The South Asian Symphony Foundation
The Covid-19 pandemic has presented musicians with an opportunity to experiment with and break the frontiers for a new kind of music making – one in which we don’t physically rehearse and perform with each other. Though this is rather difficult, and certainly not very efficient with the current level of technology, this situation highlights the immense value of music and the arts in our lives. It is precisely at times like these that we crave the warmth and connection of our loved ones, and the arts help us grapple with these complex emotions. The South Asian Symphony Foundation (SASF), too, has picked up on the online format of creating music and keeping the conversation around the arts alive.
In collaboration with the Bangalore International Centre (BIC), Ambassador Nirupama Menon Rao joined the celebrated Pakistani singer and novelist, Ali Sethi, in a discussion on music in South Asia, and its role in uniting people by cutting across barriers. Entitled Talking South Asia, the conversation highlighted the uniqueness of the South Asian identity – one steeped in enormous diversity, and yet with a shared history and heritage that inexorably bonds us together. You can find a video of the talk here on YouTube, as well as the complete transcript on The Wire.
In another collaboration with the BIC, acclaimed violinist and pre-concert lecturer at the San Diego Symphony, Navroj “Nuvi” Mehta, elucidated the Power of Music in Difficult Times.
Music has the unique ability to bypass conscious thought and reach into the subconscious recesses of the human mind. Plato, Lao Tzu and Khalil Gibran all proclaimed in their writings the seed of truth that is contained in art, and especially in music. Plato declared music a moral law – “It gives soul to the universe, wings to the mind, flight to the imagination, and charm and gaiety to life and to everything”. In an age where we are at risk of being overwhelmed by our never-ceasing social media and news streams, music provides a space of relief and human connection. Mehta explores the truth and history of communities that are embedded into their music. “A made-up melody says more about your community and your history than paragraphs of words could tell a listener. It says more about life, where you are and when you are than words.”, he says. Shostakovich’s symphonies capture the zeitgeist of Stalin’s fearsome rule and the Nazi threat to the Soviet Union. The grief, pain, anger, suffering and tragedy come through, but Shostakovich’s sarcasm and wit find place in the music too. Mehta also discusses music by Jerry Back (Fiddler on the Roof), Dvořák and Mahler, driving home the power of music to bring together people in times of distress.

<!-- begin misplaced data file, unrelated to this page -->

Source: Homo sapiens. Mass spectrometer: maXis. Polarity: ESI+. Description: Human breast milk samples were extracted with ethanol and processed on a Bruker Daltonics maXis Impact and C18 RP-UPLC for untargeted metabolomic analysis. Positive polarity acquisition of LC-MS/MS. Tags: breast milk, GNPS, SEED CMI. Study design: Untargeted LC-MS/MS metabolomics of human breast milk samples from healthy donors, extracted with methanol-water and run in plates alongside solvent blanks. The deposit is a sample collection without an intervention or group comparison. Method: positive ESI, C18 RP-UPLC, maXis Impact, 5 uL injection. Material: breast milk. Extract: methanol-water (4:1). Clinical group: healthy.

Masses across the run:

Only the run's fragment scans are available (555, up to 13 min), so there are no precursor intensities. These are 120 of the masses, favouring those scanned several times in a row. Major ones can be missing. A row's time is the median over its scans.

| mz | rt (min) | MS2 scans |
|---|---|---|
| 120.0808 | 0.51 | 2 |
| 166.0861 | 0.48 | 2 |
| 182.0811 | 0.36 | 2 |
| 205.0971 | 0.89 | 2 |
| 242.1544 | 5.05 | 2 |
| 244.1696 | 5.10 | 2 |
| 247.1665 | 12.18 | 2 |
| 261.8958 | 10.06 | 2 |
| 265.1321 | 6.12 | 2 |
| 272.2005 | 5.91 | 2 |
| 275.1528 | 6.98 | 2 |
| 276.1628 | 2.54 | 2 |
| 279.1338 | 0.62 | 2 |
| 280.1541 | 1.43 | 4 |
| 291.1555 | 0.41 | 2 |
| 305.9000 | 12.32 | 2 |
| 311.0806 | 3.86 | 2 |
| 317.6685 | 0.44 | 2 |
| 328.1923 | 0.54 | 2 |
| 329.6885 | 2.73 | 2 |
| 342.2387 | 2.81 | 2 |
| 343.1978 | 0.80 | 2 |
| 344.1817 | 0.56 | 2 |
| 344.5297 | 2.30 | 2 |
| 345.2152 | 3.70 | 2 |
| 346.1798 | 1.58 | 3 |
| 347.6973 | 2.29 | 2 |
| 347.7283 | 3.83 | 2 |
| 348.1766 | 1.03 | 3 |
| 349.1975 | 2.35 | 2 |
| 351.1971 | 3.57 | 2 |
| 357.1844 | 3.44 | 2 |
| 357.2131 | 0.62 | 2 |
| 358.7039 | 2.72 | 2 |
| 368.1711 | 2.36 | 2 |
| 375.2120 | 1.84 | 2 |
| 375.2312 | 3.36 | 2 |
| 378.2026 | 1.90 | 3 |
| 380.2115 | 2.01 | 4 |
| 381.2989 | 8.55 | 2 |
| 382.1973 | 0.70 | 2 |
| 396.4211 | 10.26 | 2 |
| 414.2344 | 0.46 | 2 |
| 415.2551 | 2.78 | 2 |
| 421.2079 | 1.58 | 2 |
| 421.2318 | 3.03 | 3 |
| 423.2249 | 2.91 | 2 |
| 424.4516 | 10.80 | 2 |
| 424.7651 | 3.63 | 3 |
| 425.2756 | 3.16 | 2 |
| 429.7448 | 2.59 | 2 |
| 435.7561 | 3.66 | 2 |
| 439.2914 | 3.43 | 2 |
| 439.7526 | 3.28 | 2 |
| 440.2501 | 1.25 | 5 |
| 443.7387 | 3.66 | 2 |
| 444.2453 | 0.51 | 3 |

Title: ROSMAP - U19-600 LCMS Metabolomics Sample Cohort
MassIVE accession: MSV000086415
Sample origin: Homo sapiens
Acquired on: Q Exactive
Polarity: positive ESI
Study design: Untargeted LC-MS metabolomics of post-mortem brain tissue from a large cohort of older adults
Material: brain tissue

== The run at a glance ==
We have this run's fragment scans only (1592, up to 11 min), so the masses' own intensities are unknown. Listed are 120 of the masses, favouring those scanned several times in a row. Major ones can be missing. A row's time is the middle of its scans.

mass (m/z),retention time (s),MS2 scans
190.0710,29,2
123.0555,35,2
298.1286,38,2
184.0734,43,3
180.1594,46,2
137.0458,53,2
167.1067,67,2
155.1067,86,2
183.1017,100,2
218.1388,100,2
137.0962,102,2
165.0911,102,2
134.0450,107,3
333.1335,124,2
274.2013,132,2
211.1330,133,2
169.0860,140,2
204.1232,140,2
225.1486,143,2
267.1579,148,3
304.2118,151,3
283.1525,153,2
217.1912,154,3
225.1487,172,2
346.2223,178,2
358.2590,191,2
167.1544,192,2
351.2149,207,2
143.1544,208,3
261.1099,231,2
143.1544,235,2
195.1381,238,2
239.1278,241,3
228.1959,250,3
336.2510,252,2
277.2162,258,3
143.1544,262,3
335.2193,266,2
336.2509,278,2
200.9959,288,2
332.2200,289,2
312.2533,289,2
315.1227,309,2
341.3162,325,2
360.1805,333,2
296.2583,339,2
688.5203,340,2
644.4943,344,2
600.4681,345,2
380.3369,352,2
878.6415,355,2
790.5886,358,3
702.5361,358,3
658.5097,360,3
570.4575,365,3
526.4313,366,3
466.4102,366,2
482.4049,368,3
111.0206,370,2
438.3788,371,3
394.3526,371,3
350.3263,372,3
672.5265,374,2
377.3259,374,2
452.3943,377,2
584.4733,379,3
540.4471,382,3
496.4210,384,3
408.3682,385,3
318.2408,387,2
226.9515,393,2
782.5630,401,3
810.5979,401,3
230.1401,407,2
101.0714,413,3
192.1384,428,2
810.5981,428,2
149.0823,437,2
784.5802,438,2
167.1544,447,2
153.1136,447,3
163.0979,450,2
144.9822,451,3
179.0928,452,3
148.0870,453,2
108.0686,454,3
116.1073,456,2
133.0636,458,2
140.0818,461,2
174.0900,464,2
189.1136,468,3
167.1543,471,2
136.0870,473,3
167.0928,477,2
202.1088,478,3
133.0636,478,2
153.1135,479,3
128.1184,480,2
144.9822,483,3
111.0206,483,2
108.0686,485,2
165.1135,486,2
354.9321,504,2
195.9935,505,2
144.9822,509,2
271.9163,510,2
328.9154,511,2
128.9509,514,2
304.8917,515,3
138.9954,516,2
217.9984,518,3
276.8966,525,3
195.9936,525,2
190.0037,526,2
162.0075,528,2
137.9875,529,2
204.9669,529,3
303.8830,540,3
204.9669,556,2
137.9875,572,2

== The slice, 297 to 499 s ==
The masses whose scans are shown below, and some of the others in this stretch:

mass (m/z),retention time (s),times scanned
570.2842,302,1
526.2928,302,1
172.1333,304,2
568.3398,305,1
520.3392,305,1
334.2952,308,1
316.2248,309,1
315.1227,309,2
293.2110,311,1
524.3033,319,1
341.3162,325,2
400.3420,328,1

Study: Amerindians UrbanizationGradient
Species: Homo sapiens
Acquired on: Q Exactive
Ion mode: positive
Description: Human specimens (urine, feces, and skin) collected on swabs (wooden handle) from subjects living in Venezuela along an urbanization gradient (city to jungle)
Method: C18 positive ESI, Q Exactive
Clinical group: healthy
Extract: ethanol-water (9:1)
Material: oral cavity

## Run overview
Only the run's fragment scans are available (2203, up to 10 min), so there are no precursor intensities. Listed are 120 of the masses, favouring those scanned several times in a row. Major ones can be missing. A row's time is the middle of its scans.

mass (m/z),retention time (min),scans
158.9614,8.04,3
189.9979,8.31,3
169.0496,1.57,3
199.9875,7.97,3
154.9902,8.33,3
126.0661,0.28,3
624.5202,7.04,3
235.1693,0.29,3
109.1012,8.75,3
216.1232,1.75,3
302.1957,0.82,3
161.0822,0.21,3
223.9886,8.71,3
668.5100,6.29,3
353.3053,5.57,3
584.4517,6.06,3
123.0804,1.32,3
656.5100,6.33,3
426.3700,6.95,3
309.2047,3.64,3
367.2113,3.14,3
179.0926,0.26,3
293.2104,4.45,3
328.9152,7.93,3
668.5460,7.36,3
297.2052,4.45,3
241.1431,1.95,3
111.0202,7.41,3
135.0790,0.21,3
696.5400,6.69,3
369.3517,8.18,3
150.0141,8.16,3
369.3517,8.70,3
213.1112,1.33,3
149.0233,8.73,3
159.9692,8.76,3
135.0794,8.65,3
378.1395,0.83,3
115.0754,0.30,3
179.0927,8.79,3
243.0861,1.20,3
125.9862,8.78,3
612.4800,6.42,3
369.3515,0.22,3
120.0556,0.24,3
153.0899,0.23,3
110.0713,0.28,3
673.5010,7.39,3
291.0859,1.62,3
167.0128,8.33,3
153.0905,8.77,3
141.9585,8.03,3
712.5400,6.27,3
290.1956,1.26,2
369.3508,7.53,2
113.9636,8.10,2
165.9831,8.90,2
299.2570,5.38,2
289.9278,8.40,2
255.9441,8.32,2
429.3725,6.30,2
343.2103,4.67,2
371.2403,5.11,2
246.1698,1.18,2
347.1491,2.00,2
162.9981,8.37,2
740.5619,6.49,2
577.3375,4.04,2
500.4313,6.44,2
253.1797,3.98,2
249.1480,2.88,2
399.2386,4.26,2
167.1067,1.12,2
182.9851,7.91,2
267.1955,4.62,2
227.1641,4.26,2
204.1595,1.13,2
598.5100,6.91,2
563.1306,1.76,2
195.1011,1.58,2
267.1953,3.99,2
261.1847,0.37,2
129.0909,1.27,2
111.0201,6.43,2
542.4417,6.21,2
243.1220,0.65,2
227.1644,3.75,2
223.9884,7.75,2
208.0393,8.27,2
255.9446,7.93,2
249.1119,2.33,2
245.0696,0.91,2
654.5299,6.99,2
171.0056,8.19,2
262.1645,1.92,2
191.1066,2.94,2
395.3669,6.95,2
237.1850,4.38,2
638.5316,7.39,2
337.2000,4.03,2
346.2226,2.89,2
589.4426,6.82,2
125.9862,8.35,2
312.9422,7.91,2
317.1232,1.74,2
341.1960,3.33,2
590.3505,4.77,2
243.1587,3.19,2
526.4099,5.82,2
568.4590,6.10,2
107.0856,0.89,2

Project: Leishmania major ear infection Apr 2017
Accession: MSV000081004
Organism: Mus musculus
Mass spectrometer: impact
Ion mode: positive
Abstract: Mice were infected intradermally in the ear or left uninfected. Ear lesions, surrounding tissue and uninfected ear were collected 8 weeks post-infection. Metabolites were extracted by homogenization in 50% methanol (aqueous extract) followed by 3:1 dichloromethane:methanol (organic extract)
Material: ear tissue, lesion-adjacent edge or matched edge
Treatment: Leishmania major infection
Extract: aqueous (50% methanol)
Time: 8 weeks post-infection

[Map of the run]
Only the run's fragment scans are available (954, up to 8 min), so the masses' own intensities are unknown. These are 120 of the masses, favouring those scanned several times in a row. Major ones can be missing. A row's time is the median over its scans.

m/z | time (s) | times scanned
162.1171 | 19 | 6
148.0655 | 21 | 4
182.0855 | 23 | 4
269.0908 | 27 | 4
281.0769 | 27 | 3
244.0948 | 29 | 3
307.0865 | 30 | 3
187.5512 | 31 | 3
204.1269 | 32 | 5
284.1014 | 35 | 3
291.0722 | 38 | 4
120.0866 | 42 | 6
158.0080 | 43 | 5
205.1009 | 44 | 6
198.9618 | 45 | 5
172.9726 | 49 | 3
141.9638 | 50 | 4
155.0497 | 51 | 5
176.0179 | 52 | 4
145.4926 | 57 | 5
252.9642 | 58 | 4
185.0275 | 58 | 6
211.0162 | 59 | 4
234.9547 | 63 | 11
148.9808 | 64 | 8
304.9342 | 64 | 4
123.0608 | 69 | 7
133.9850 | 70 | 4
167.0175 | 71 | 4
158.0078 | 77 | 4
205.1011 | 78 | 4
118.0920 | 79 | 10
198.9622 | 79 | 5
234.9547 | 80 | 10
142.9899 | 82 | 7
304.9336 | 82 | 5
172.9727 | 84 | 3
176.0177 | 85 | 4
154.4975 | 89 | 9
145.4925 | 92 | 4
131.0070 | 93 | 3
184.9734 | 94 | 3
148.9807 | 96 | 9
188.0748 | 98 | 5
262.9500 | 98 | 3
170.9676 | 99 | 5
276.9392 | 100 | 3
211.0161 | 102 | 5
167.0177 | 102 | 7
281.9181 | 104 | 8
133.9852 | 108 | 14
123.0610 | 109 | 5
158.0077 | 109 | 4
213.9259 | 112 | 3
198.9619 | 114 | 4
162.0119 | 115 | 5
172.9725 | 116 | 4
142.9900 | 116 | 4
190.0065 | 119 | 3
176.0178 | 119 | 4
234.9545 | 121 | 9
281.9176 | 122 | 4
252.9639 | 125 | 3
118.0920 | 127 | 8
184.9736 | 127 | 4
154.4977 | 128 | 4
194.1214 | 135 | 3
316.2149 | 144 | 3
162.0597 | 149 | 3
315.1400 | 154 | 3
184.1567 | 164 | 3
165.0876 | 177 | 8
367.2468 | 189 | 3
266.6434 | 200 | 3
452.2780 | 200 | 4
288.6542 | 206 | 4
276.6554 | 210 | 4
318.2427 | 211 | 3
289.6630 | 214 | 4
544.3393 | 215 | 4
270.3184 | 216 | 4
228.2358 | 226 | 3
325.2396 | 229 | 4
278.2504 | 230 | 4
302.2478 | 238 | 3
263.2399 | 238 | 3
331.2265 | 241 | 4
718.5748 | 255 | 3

A must-watch for any music lover – you can find the full talk here on YouTube: The Power of Music.
The SASF has also begun to publish a newsletter called Accord, in which it publishes news about past and upcoming events, as well as interviews with inspiring South Asian musicians offering nuggets of insight into their work and lives. The first two issues introduce us to horn player Nivanthi Karunaratne and double bassist Saadi Zain. The newsletter also includes articles on particular pieces of music, as well as information about folk music and instruments from different parts of South Asia. You can read the newsletters here:
Issue #1: https://mailchi.mp/0a2373aee6ea/newsletter-july-2020-in-lockdown
Issue #2: https://us10.campaign-archive.com/?u=e352f9b6f99ba82118f0b7216&id=da01245f64
The SASF’s most recent collaboration was with Brookings India (now the Centre for Social and Economic Progress) in New Delhi – an independent think-tank for public policy. Sambandh is their Regional Connectivity Initiative, to conduct data-driven study and analysis in order to understand India’s links with her neighbours in the region. Constantino Xavier and his young team of researchers sat down for a virtual, informal discussion with Ambassador Rao, tracing the origins of the SASF and its close links with Ambassador Rao’s own professional and personal journey. Having served as a diplomat in Vienna, Colombo, Washington, Moscow, and Lima and from her work in the Ministry of External Affairs on India’s relations with her neighbours, Amb. Rao’s experiences showed her time and again, the core of our shared humanity. Culture, and music, in particular, could play a powerful role in bringing people together and developing a sense of empathy and capacity to truly listen to one another. She recalled a statement that the late Foreign Minister of Sri Lanka, Lakshman Kadirgamar, would often make and left a lasting impression and impact on her mind – “South Asia is an Integer”. From these ideas of promoting empathy and human connectivity, SASF was born and recently celebrated its second birthday in July. SASF hopes to continue its conversation with Brookings India to enhance regional connectivities.
Finally, the SASF is working on its very own virtual orchestra project. Making music together is, after all, what keeps musicians going, be it together or virtually apart. Do keep an eye out for the music and video, which will be released in the upcoming weeks!
SASF Website: https://symphonyofsouthasia.org/